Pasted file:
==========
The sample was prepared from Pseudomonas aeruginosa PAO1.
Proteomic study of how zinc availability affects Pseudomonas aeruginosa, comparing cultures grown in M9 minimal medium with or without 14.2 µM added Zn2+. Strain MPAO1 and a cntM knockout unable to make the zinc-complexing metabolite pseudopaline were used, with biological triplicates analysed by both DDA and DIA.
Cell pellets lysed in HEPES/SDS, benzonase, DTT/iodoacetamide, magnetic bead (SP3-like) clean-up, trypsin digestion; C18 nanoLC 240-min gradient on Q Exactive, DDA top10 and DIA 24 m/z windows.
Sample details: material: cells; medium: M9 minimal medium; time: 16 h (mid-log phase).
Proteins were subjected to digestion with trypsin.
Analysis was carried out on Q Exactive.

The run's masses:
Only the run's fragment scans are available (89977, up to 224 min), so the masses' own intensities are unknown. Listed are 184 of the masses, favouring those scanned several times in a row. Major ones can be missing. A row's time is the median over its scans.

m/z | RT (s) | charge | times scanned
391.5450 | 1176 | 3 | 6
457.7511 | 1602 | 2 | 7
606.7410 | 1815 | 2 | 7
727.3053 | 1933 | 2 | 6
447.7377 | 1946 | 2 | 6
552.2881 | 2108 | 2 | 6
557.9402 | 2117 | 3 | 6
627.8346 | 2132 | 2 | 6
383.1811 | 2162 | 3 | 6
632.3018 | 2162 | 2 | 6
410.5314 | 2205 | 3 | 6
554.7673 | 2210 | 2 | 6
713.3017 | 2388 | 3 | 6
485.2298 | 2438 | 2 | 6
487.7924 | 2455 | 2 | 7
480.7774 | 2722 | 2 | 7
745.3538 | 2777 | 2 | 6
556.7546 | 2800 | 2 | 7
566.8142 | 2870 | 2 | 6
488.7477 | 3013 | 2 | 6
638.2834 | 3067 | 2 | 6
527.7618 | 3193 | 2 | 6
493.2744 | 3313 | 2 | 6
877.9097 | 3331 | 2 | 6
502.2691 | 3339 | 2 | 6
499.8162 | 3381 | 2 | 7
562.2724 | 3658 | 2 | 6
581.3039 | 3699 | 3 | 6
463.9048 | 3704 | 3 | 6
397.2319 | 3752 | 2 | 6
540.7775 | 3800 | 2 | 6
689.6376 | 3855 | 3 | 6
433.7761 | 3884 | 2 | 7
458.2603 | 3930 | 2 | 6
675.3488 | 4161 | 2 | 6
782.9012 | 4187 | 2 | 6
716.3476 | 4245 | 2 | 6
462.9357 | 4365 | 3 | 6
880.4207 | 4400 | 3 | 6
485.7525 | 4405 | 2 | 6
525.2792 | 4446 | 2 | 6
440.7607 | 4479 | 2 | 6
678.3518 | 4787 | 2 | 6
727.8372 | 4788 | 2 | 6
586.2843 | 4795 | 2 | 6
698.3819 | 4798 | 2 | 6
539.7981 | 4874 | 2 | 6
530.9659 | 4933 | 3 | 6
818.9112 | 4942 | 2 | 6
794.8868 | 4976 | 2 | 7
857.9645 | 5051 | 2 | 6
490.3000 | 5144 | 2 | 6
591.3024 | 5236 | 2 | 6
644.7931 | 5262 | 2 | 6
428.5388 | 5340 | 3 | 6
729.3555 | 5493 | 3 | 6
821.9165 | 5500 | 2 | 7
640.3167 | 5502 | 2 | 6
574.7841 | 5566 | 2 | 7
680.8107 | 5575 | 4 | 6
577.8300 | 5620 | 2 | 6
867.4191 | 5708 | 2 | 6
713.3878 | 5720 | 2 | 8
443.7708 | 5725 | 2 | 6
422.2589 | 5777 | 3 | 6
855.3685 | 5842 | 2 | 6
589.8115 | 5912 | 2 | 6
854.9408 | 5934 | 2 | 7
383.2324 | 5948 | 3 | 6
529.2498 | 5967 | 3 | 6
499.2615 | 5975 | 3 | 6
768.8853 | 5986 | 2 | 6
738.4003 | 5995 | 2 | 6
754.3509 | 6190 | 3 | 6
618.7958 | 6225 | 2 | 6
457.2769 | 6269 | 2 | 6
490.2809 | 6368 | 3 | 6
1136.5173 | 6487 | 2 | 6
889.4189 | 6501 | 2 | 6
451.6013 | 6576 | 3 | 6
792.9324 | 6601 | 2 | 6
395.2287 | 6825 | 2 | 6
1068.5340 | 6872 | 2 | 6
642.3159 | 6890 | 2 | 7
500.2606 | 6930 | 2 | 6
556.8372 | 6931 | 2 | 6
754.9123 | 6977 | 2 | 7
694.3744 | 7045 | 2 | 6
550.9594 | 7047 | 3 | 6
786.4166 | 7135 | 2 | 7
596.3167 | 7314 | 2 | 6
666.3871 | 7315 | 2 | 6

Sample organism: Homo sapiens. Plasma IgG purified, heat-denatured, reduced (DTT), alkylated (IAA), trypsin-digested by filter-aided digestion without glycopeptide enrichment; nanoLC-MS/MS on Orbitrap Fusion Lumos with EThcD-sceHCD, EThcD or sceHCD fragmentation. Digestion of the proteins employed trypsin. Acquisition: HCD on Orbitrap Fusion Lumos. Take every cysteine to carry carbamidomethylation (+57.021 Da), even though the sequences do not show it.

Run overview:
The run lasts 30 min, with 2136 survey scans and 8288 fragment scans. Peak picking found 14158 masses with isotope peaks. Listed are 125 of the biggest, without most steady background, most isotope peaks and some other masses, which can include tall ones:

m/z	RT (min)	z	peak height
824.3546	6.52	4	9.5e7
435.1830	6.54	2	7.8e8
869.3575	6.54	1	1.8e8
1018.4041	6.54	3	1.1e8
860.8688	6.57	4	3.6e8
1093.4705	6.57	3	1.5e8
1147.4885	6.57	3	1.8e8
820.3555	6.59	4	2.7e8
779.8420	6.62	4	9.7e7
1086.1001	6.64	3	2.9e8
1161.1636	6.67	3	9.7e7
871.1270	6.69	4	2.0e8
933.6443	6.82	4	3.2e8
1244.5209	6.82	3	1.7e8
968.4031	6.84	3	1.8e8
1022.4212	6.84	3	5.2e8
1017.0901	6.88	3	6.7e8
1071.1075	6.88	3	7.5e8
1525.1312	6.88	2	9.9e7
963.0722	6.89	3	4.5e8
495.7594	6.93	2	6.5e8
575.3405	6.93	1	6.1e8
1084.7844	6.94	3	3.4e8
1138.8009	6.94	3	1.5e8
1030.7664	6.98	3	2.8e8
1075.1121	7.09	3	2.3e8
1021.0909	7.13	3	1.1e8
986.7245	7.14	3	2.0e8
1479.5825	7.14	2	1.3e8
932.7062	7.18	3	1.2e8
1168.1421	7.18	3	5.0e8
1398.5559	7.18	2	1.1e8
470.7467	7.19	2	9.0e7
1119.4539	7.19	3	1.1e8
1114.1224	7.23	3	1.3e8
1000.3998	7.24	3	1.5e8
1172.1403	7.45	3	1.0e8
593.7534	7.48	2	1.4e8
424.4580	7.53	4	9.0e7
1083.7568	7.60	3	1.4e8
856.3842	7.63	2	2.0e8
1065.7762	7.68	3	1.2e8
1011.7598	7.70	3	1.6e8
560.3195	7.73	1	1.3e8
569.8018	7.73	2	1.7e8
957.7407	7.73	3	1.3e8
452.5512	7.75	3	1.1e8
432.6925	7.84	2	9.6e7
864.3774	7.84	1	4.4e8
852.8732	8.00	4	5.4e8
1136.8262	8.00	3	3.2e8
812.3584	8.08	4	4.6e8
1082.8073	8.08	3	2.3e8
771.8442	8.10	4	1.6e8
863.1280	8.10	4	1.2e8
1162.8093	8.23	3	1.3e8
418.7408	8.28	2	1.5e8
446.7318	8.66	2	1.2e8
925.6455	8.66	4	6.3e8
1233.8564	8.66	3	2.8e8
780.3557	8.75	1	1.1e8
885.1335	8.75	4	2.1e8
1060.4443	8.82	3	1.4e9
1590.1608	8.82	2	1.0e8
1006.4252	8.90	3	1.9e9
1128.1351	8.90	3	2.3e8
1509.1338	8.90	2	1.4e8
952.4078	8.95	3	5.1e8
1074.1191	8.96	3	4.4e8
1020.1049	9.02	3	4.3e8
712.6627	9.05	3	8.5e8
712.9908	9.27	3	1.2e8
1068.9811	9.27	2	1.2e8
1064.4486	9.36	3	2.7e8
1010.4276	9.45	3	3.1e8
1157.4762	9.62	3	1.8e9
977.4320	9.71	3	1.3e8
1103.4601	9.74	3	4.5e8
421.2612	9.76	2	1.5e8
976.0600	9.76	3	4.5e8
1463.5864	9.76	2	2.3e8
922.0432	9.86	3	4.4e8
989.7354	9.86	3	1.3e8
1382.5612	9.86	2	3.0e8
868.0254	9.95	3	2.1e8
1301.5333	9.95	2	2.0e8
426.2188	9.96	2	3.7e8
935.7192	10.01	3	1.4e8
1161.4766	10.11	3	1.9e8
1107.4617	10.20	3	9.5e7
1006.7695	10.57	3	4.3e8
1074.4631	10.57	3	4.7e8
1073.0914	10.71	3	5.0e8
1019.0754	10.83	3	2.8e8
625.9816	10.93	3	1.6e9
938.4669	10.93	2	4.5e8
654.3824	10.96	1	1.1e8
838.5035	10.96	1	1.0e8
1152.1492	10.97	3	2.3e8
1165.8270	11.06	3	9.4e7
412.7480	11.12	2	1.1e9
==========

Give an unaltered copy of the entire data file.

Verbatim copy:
The sample was prepared from Pseudomonas aeruginosa PAO1.
Proteomic study of how zinc availability affects Pseudomonas aeruginosa, comparing cultures grown in M9 minimal medium with or without 14.2 µM added Zn2+. Strain MPAO1 and a cntM knockout unable to make the zinc-complexing metabolite pseudopaline were used, with biological triplicates analysed by both DDA and DIA.
Cell pellets lysed in HEPES/SDS, benzonase, DTT/iodoacetamide, magnetic bead (SP3-like) clean-up, trypsin digestion; C18 nanoLC 240-min gradient on Q Exactive, DDA top10 and DIA 24 m/z windows.
Sample details: material: cells; medium: M9 minimal medium; time: 16 h (mid-log phase).
Proteins were subjected to digestion with trypsin.
Analysis was carried out on Q Exactive.

The run's masses:
Only the run's fragment scans are available (89977, up to 224 min), so the masses' own intensities are unknown. Listed are 184 of the masses, favouring those scanned several times in a row. Major ones can be missing. A row's time is the median over its scans.

m/z | RT (s) | charge | times scanned
391.5450 | 1176 | 3 | 6
457.7511 | 1602 | 2 | 7
606.7410 | 1815 | 2 | 7
727.3053 | 1933 | 2 | 6
447.7377 | 1946 | 2 | 6
552.2881 | 2108 | 2 | 6
557.9402 | 2117 | 3 | 6
627.8346 | 2132 | 2 | 6
383.1811 | 2162 | 3 | 6
632.3018 | 2162 | 2 | 6
410.5314 | 2205 | 3 | 6
554.7673 | 2210 | 2 | 6
713.3017 | 2388 | 3 | 6
485.2298 | 2438 | 2 | 6
487.7924 | 2455 | 2 | 7
480.7774 | 2722 | 2 | 7
745.3538 | 2777 | 2 | 6
556.7546 | 2800 | 2 | 7
566.8142 | 2870 | 2 | 6
488.7477 | 3013 | 2 | 6
638.2834 | 3067 | 2 | 6
527.7618 | 3193 | 2 | 6
493.2744 | 3313 | 2 | 6
877.9097 | 3331 | 2 | 6
502.2691 | 3339 | 2 | 6
499.8162 | 3381 | 2 | 7
562.2724 | 3658 | 2 | 6
581.3039 | 3699 | 3 | 6
463.9048 | 3704 | 3 | 6
397.2319 | 3752 | 2 | 6
540.7775 | 3800 | 2 | 6
689.6376 | 3855 | 3 | 6
433.7761 | 3884 | 2 | 7
458.2603 | 3930 | 2 | 6
675.3488 | 4161 | 2 | 6
782.9012 | 4187 | 2 | 6
716.3476 | 4245 | 2 | 6
462.9357 | 4365 | 3 | 6
880.4207 | 4400 | 3 | 6
485.7525 | 4405 | 2 | 6
525.2792 | 4446 | 2 | 6
440.7607 | 4479 | 2 | 6
678.3518 | 4787 | 2 | 6
727.8372 | 4788 | 2 | 6
586.2843 | 4795 | 2 | 6
698.3819 | 4798 | 2 | 6
539.7981 | 4874 | 2 | 6
530.9659 | 4933 | 3 | 6
818.9112 | 4942 | 2 | 6
794.8868 | 4976 | 2 | 7
857.9645 | 5051 | 2 | 6
490.3000 | 5144 | 2 | 6
591.3024 | 5236 | 2 | 6
644.7931 | 5262 | 2 | 6
428.5388 | 5340 | 3 | 6
729.3555 | 5493 | 3 | 6
821.9165 | 5500 | 2 | 7
640.3167 | 5502 | 2 | 6
574.7841 | 5566 | 2 | 7
680.8107 | 5575 | 4 | 6
577.8300 | 5620 | 2 | 6
867.4191 | 5708 | 2 | 6
713.3878 | 5720 | 2 | 8
443.7708 | 5725 | 2 | 6
422.2589 | 5777 | 3 | 6
855.3685 | 5842 | 2 | 6
589.8115 | 5912 | 2 | 6
854.9408 | 5934 | 2 | 7
383.2324 | 5948 | 3 | 6
529.2498 | 5967 | 3 | 6
499.2615 | 5975 | 3 | 6
768.8853 | 5986 | 2 | 6
738.4003 | 5995 | 2 | 6
754.3509 | 6190 | 3 | 6
618.7958 | 6225 | 2 | 6
457.2769 | 6269 | 2 | 6
490.2809 | 6368 | 3 | 6
1136.5173 | 6487 | 2 | 6
889.4189 | 6501 | 2 | 6
451.6013 | 6576 | 3 | 6
792.9324 | 6601 | 2 | 6
395.2287 | 6825 | 2 | 6
1068.5340 | 6872 | 2 | 6
642.3159 | 6890 | 2 | 7
500.2606 | 6930 | 2 | 6
556.8372 | 6931 | 2 | 6
754.9123 | 6977 | 2 | 7
694.3744 | 7045 | 2 | 6
550.9594 | 7047 | 3 | 6
786.4166 | 7135 | 2 | 7
596.3167 | 7314 | 2 | 6
666.3871 | 7315 | 2 | 6

Sample organism: Homo sapiens. Plasma IgG purified, heat-denatured, reduced (DTT), alkylated (IAA), trypsin-digested by filter-aided digestion without glycopeptide enrichment; nanoLC-MS/MS on Orbitrap Fusion Lumos with EThcD-sceHCD, EThcD or sceHCD fragmentation. Digestion of the proteins employed trypsin. Acquisition: HCD on Orbitrap Fusion Lumos. Take every cysteine to carry carbamidomethylation (+57.021 Da), even though the sequences do not show it.

Run overview:
The run lasts 30 min, with 2136 survey scans and 8288 fragment scans. Peak picking found 14158 masses with isotope peaks. Listed are 125 of the biggest, without most steady background, most isotope peaks and some other masses, which can include tall ones:

m/z	RT (min)	z	peak height
824.3546	6.52	4	9.5e7
435.1830	6.54	2	7.8e8
869.3575	6.54	1	1.8e8
1018.4041	6.54	3	1.1e8
860.8688	6.57	4	3.6e8
1093.4705	6.57	3	1.5e8
1147.4885	6.57	3	1.8e8
820.3555	6.59	4	2.7e8
779.8420	6.62	4	9.7e7
1086.1001	6.64	3	2.9e8
1161.1636	6.67	3	9.7e7
871.1270	6.69	4	2.0e8
933.6443	6.82	4	3.2e8
1244.5209	6.82	3	1.7e8
968.4031	6.84	3	1.8e8
1022.4212	6.84	3	5.2e8
1017.0901	6.88	3	6.7e8
1071.1075	6.88	3	7.5e8
1525.1312	6.88	2	9.9e7
963.0722	6.89	3	4.5e8
495.7594	6.93	2	6.5e8
575.3405	6.93	1	6.1e8
1084.7844	6.94	3	3.4e8
1138.8009	6.94	3	1.5e8
1030.7664	6.98	3	2.8e8
1075.1121	7.09	3	2.3e8
1021.0909	7.13	3	1.1e8
986.7245	7.14	3	2.0e8
1479.5825	7.14	2	1.3e8
932.7062	7.18	3	1.2e8
1168.1421	7.18	3	5.0e8
1398.5559	7.18	2	1.1e8
470.7467	7.19	2	9.0e7
1119.4539	7.19	3	1.1e8
1114.1224	7.23	3	1.3e8
1000.3998	7.24	3	1.5e8
1172.1403	7.45	3	1.0e8
593.7534	7.48	2	1.4e8
424.4580	7.53	4	9.0e7
1083.7568	7.60	3	1.4e8
856.3842	7.63	2	2.0e8
1065.7762	7.68	3	1.2e8
1011.7598	7.70	3	1.6e8
560.3195	7.73	1	1.3e8
569.8018	7.73	2	1.7e8
957.7407	7.73	3	1.3e8
452.5512	7.75	3	1.1e8
432.6925	7.84	2	9.6e7
864.3774	7.84	1	4.4e8
852.8732	8.00	4	5.4e8
1136.8262	8.00	3	3.2e8
812.3584	8.08	4	4.6e8
1082.8073	8.08	3	2.3e8
771.8442	8.10	4	1.6e8
863.1280	8.10	4	1.2e8
1162.8093	8.23	3	1.3e8
418.7408	8.28	2	1.5e8
446.7318	8.66	2	1.2e8
925.6455	8.66	4	6.3e8
1233.8564	8.66	3	2.8e8
780.3557	8.75	1	1.1e8
885.1335	8.75	4	2.1e8
1060.4443	8.82	3	1.4e9
1590.1608	8.82	2	1.0e8
1006.4252	8.90	3	1.9e9
1128.1351	8.90	3	2.3e8
1509.1338	8.90	2	1.4e8
952.4078	8.95	3	5.1e8
1074.1191	8.96	3	4.4e8
1020.1049	9.02	3	4.3e8
712.6627	9.05	3	8.5e8
712.9908	9.27	3	1.2e8
1068.9811	9.27	2	1.2e8
1064.4486	9.36	3	2.7e8
1010.4276	9.45	3	3.1e8
1157.4762	9.62	3	1.8e9
977.4320	9.71	3	1.3e8
1103.4601	9.74	3	4.5e8
421.2612	9.76	2	1.5e8
976.0600	9.76	3	4.5e8
1463.5864	9.76	2	2.3e8
922.0432	9.86	3	4.4e8
989.7354	9.86	3	1.3e8
1382.5612	9.86	2	3.0e8
868.0254	9.95	3	2.1e8
1301.5333	9.95	2	2.0e8
426.2188	9.96	2	3.7e8
935.7192	10.01	3	1.4e8
1161.4766	10.11	3	1.9e8
1107.4617	10.20	3	9.5e7
1006.7695	10.57	3	4.3e8
1074.4631	10.57	3	4.7e8
1073.0914	10.71	3	5.0e8
1019.0754	10.83	3	2.8e8
625.9816	10.93	3	1.6e9
938.4669	10.93	2	4.5e8
654.3824	10.96	1	1.1e8
838.5035	10.96	1	1.0e8
1152.1492	10.97	3	2.3e8
1165.8270	11.06	3	9.4e7
412.7480	11.12	2	1.1e9